3. People outside an area of expertise have a hard time judging the “level of significance” of new scientific knowledge. The vast majority of science is filling in the details of things we basically know (as well as we know much of anything) rather than true revolutionary science that changes how people think about something to any meaningful extent.
  4. Scientists are human too and that’s why actual expertise and experience in the field are so important. If you want to know who’s a genius and who’s a crank … go talk to the scientists in that field rather than YouTube or popular press. I find that scientists working in a field are usually the best critiques of that field because they know where all the cracks can be found and where all the bodies are buried.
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Thanks for another thoughtful and meaty reply, Jordan.

Your approach makes sense, given your biographical comments. It sounds as if you’ve never really left Christianity, and therefore would be more interested in arguments that show an already existing belief in God to be consonant with reason and science, than in arguments that try to demonstrate the existence of God from scratch.

On the other hand, if we think in terms of evangelism in a world in which, for many, the very existence of any God is regarded as impossible or at best dubious (the religious “Nones” in the USA are now up to about 20% and climbing), it becomes necessary to ask how to bring an unbeliever, who in many cases may never have been inside the door of a church (except for weddings and funerals of friends) to concede that God does or may exist. It makes no sense to start by trying to convince someone that Jesus is God, or even just the Son of God, if the person you are trying to convince doesn’t think any God exists. If God is a fiction, then any Son of God or any Trinity is equally a fiction, and any book allegedly inspired by that God, i.e., the Bible, is equally fictitious.

From this point of view, natural theology – the attempt to establish the existence of God, and some of his broader attributes, on the basis of reasoning from nature, without any appeal to the authority of any revelation – can for some people be a useful prelude to Christian faith, a sort of vestibule which later can lead to the other rooms in the house. Some of the Church Fathers regarded Greek philosophy as fulfilling this role in the evangelization of many Gentiles, since Greek philosophers offered natural theology arguments for a Deity (along with a loftier and almost monotheistic ethics in comparison with typical pagan ethics).

I wouldn’t say I was ever really at heart an atheist; I was, however, for a long time agnostic (despite a lukewarm church upbringing, there was a strong streak of skepticism in my family which I imbibed), and my own trajectory was more like that of Lewis. It was in the university, not in the church, and from professors trained in philosophy, not from any clergymen I had ever listened to, where I learned that the idea of God, far from being outmoded and irrational, was intellectually respectable. After reading thousands of pages of the classic expositions of philosophers and theologians, and numerous pieces by the some of the more philosophical scientists, I ended up persuaded that reality could not be explained (satisfactorily to me, anyway) without reference to God or at least some supreme Mind behind the world. So when I later encountered some evangelical students of the more intelligent type (the ones I met in graduate school in Religious Studies, not the ones I had met in first-year undergrad waving their Four Spiritual Laws pamphlets), I was already on the “God exists” side, and unsure only about Christianity. So my Christian friends and acquaintances had something to build on.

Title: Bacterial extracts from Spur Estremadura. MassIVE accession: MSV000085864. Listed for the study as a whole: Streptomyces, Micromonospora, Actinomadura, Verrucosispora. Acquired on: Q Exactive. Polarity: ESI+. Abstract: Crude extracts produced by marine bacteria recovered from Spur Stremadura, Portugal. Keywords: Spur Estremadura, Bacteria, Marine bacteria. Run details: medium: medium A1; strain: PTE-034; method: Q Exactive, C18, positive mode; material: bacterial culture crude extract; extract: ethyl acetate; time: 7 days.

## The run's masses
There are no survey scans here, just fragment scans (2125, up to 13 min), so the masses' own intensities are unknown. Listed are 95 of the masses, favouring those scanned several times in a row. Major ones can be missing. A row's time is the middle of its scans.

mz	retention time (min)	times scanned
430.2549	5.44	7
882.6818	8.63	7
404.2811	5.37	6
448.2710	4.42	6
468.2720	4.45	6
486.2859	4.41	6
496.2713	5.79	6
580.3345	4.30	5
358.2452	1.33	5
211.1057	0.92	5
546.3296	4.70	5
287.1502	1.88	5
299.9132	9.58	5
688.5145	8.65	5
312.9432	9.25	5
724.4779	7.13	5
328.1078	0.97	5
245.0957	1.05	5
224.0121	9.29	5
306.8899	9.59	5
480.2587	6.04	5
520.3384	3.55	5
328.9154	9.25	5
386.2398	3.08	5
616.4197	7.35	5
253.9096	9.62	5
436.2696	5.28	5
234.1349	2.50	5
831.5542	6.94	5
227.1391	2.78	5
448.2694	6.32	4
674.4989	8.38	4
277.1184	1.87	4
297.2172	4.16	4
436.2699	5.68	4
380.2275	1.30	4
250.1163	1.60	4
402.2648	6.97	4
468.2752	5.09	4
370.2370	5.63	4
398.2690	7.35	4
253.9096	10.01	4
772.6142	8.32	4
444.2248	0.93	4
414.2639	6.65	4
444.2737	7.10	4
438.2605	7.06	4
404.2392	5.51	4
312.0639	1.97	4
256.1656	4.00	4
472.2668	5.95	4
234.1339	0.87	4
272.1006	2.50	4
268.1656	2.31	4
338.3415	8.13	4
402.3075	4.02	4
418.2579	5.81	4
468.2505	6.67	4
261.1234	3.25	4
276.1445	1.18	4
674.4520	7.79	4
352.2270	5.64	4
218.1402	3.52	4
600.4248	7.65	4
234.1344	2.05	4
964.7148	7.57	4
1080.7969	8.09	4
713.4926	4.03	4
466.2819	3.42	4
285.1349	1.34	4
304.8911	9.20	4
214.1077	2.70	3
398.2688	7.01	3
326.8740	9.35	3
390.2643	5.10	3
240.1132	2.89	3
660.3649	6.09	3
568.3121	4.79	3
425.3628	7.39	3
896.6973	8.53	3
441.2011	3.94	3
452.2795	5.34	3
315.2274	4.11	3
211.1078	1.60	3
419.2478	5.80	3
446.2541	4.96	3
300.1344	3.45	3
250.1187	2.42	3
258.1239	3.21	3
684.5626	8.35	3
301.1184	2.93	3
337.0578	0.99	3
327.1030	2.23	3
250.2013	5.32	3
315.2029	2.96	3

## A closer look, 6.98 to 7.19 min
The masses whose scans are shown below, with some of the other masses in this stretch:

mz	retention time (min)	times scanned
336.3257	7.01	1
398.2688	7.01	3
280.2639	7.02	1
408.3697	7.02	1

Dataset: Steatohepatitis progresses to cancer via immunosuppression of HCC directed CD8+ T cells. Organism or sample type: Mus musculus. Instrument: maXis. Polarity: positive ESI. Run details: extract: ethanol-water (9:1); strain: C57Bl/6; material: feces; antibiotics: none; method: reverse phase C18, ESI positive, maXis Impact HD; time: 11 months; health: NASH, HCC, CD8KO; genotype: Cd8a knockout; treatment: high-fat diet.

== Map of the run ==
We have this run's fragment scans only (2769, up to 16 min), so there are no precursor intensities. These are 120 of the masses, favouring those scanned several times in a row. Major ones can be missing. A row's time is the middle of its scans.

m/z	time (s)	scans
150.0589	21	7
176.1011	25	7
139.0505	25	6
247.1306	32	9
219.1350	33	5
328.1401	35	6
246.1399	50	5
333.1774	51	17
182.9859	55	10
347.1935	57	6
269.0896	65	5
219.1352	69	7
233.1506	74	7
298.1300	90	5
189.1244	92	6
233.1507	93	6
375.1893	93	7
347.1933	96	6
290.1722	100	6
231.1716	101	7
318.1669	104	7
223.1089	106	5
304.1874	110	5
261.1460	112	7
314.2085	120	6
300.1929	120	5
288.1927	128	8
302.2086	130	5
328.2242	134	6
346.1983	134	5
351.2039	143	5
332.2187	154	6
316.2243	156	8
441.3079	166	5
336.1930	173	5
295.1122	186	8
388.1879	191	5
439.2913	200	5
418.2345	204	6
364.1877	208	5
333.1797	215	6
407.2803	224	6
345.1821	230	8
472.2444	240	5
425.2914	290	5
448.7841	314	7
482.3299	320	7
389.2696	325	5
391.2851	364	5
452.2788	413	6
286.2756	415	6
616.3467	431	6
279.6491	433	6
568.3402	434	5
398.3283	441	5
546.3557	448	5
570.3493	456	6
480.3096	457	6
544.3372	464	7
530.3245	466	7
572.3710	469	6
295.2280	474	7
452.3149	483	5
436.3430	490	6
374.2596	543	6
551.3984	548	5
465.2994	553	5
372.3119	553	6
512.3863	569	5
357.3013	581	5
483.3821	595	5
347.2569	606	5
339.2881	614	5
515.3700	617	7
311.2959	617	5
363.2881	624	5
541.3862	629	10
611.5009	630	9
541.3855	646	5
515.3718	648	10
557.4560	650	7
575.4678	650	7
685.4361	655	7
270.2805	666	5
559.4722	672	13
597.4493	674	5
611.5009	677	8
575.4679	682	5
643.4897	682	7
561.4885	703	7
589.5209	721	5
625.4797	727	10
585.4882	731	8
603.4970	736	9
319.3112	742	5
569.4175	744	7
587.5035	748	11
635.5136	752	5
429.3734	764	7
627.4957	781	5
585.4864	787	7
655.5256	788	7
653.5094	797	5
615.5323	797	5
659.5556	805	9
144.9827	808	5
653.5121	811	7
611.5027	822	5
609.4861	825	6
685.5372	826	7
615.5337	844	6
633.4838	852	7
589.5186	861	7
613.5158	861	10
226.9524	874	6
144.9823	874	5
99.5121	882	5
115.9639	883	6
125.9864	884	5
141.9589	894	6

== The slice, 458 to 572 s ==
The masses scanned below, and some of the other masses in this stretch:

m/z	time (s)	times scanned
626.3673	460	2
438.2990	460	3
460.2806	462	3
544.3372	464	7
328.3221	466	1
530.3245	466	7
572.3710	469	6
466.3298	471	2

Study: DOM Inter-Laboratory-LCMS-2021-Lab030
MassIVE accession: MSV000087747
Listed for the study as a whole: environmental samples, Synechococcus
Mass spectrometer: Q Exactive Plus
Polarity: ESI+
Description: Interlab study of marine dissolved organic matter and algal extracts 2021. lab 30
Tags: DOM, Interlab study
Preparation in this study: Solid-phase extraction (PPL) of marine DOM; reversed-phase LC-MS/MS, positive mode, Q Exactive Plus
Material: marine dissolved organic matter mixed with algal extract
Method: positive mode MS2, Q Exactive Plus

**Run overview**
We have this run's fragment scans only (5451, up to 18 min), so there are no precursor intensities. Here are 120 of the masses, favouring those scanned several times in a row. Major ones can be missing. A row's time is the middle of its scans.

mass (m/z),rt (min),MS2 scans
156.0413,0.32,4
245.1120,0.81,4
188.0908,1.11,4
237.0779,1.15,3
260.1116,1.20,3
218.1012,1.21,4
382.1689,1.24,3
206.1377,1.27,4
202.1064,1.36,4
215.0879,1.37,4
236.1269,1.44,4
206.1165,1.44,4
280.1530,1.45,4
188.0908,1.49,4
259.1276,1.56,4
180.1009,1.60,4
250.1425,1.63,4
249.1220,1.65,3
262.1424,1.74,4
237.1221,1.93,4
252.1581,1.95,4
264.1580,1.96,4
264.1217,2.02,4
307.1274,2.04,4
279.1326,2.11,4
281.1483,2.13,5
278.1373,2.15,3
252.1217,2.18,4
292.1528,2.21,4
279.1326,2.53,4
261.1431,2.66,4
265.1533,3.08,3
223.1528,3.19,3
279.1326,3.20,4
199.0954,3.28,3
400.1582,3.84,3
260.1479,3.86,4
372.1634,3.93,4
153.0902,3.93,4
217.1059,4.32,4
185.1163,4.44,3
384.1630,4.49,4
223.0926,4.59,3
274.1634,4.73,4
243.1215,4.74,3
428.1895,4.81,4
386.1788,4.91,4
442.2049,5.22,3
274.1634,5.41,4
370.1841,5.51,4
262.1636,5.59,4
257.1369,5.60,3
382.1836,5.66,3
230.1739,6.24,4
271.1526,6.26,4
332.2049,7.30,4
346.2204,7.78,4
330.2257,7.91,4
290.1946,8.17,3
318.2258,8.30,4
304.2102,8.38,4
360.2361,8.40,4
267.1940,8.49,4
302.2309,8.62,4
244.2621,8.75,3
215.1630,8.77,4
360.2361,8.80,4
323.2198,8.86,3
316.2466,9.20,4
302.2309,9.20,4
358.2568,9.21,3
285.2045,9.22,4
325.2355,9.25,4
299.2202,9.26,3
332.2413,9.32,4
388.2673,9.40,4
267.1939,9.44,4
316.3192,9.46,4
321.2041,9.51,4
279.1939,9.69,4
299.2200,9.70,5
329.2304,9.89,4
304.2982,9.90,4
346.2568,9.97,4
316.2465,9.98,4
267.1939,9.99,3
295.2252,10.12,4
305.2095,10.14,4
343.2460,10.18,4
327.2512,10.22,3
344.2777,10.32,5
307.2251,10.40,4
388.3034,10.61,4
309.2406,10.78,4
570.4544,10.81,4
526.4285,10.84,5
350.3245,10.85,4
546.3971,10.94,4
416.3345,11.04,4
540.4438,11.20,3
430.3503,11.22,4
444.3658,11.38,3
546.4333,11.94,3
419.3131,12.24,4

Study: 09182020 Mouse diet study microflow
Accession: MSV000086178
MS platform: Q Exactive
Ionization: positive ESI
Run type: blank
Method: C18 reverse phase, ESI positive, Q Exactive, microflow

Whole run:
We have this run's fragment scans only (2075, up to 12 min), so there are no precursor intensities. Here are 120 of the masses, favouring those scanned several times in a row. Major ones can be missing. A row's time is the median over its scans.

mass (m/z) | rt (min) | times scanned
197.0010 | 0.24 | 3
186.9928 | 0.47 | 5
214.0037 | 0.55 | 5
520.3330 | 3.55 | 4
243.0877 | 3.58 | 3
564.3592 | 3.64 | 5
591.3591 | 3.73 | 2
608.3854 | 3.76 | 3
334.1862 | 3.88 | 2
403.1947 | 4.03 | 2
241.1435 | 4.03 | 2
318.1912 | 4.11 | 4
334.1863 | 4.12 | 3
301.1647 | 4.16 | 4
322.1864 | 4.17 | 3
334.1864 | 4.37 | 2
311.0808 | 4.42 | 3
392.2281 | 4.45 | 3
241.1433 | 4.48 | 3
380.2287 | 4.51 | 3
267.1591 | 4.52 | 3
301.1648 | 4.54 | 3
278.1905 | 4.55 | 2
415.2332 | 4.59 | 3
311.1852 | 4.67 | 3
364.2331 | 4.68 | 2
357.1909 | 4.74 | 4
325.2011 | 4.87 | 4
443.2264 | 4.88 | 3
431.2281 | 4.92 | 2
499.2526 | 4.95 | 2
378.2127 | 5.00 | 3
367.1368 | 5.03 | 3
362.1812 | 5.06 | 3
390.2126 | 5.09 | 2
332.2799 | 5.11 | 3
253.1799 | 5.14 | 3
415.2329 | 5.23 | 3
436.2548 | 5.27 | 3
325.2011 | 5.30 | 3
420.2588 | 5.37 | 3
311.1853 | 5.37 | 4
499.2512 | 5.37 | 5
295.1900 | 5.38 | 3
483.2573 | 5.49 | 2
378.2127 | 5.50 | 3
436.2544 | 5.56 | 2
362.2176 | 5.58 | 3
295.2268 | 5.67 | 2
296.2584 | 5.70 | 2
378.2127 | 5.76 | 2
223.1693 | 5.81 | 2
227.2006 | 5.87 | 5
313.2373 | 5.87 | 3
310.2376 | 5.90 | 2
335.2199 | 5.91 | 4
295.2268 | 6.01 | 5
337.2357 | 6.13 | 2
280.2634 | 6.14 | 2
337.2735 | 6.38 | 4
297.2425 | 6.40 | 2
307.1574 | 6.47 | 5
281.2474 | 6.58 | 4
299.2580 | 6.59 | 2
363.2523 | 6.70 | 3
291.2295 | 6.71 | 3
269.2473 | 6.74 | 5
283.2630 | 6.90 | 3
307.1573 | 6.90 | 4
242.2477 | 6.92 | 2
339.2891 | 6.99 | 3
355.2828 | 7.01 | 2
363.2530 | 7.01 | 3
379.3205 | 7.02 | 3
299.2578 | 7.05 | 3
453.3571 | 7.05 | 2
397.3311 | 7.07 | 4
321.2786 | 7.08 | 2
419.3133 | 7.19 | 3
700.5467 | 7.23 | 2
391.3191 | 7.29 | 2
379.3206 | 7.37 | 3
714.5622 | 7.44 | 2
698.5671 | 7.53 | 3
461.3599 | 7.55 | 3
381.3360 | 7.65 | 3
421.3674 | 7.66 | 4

To be sure, it was traditional natural theology, not ID, that had served as the bridge for me, but when ID came along much later, I immediately recognized it (the first author I read was Behe, who accepted common descent) as a modern presentation of natural theology (with molecular machines replacing, as the main focus, the machinery of skeletons etc. in the older account of Paley). And Denton’s Nature’s Destiny says explicitly that his conclusions vindicate natural theology. I doubt that many modern agnostic undergrads studying science would have the patience to read natural theology as presented by traditional philosophers, but some undergrad science students do actually read general science books outside of class, and there is some hope of persuading a science major to read a book like Nature’s Destiny, which describes the history of the universe much in the same molecules-to-man way that Carl Sagan did (and therefore would make the science major comfortable) but interprets that history in teleological terms. Someone like Denton (and there are a number of other “fine-tuners” that could be named in his place) can therefore serve as the sort of bridge between agnosticism and Christian faith that Plato, Aristotle, the Stoics, etc. were in times past.

I’m not saying the majority of conversions to Christianity proceed in this cautious, stepwise way through either traditional natural theology or ID, but the case of Lewis and others indicates that this possibility should not be rejected.

Of course, there can be other reasons for believing in God, beyond ID or natural theology reasons. I’m interested in hearing those other reasons from the remaining self-declared Christian scientists here.

On the other subject you deal with, your remarks in the main make sense to me, and since it was a side-remark of mine you were responding to, I don’t think we need to pursue it.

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May need to @mention some to receive more replies
@swamidass @dga471 @cwhenderson @Mercer @glipsnort

Belonging to a religion or converting due to social pressures is different than actually believing in God. Many people can identify with a particular religion due to family traditions. However, the OP seems to be asking what experiences or reasoning/logic has led people to genuine and personally-held faith. What thought processes help people hold onto their faith for the long haul?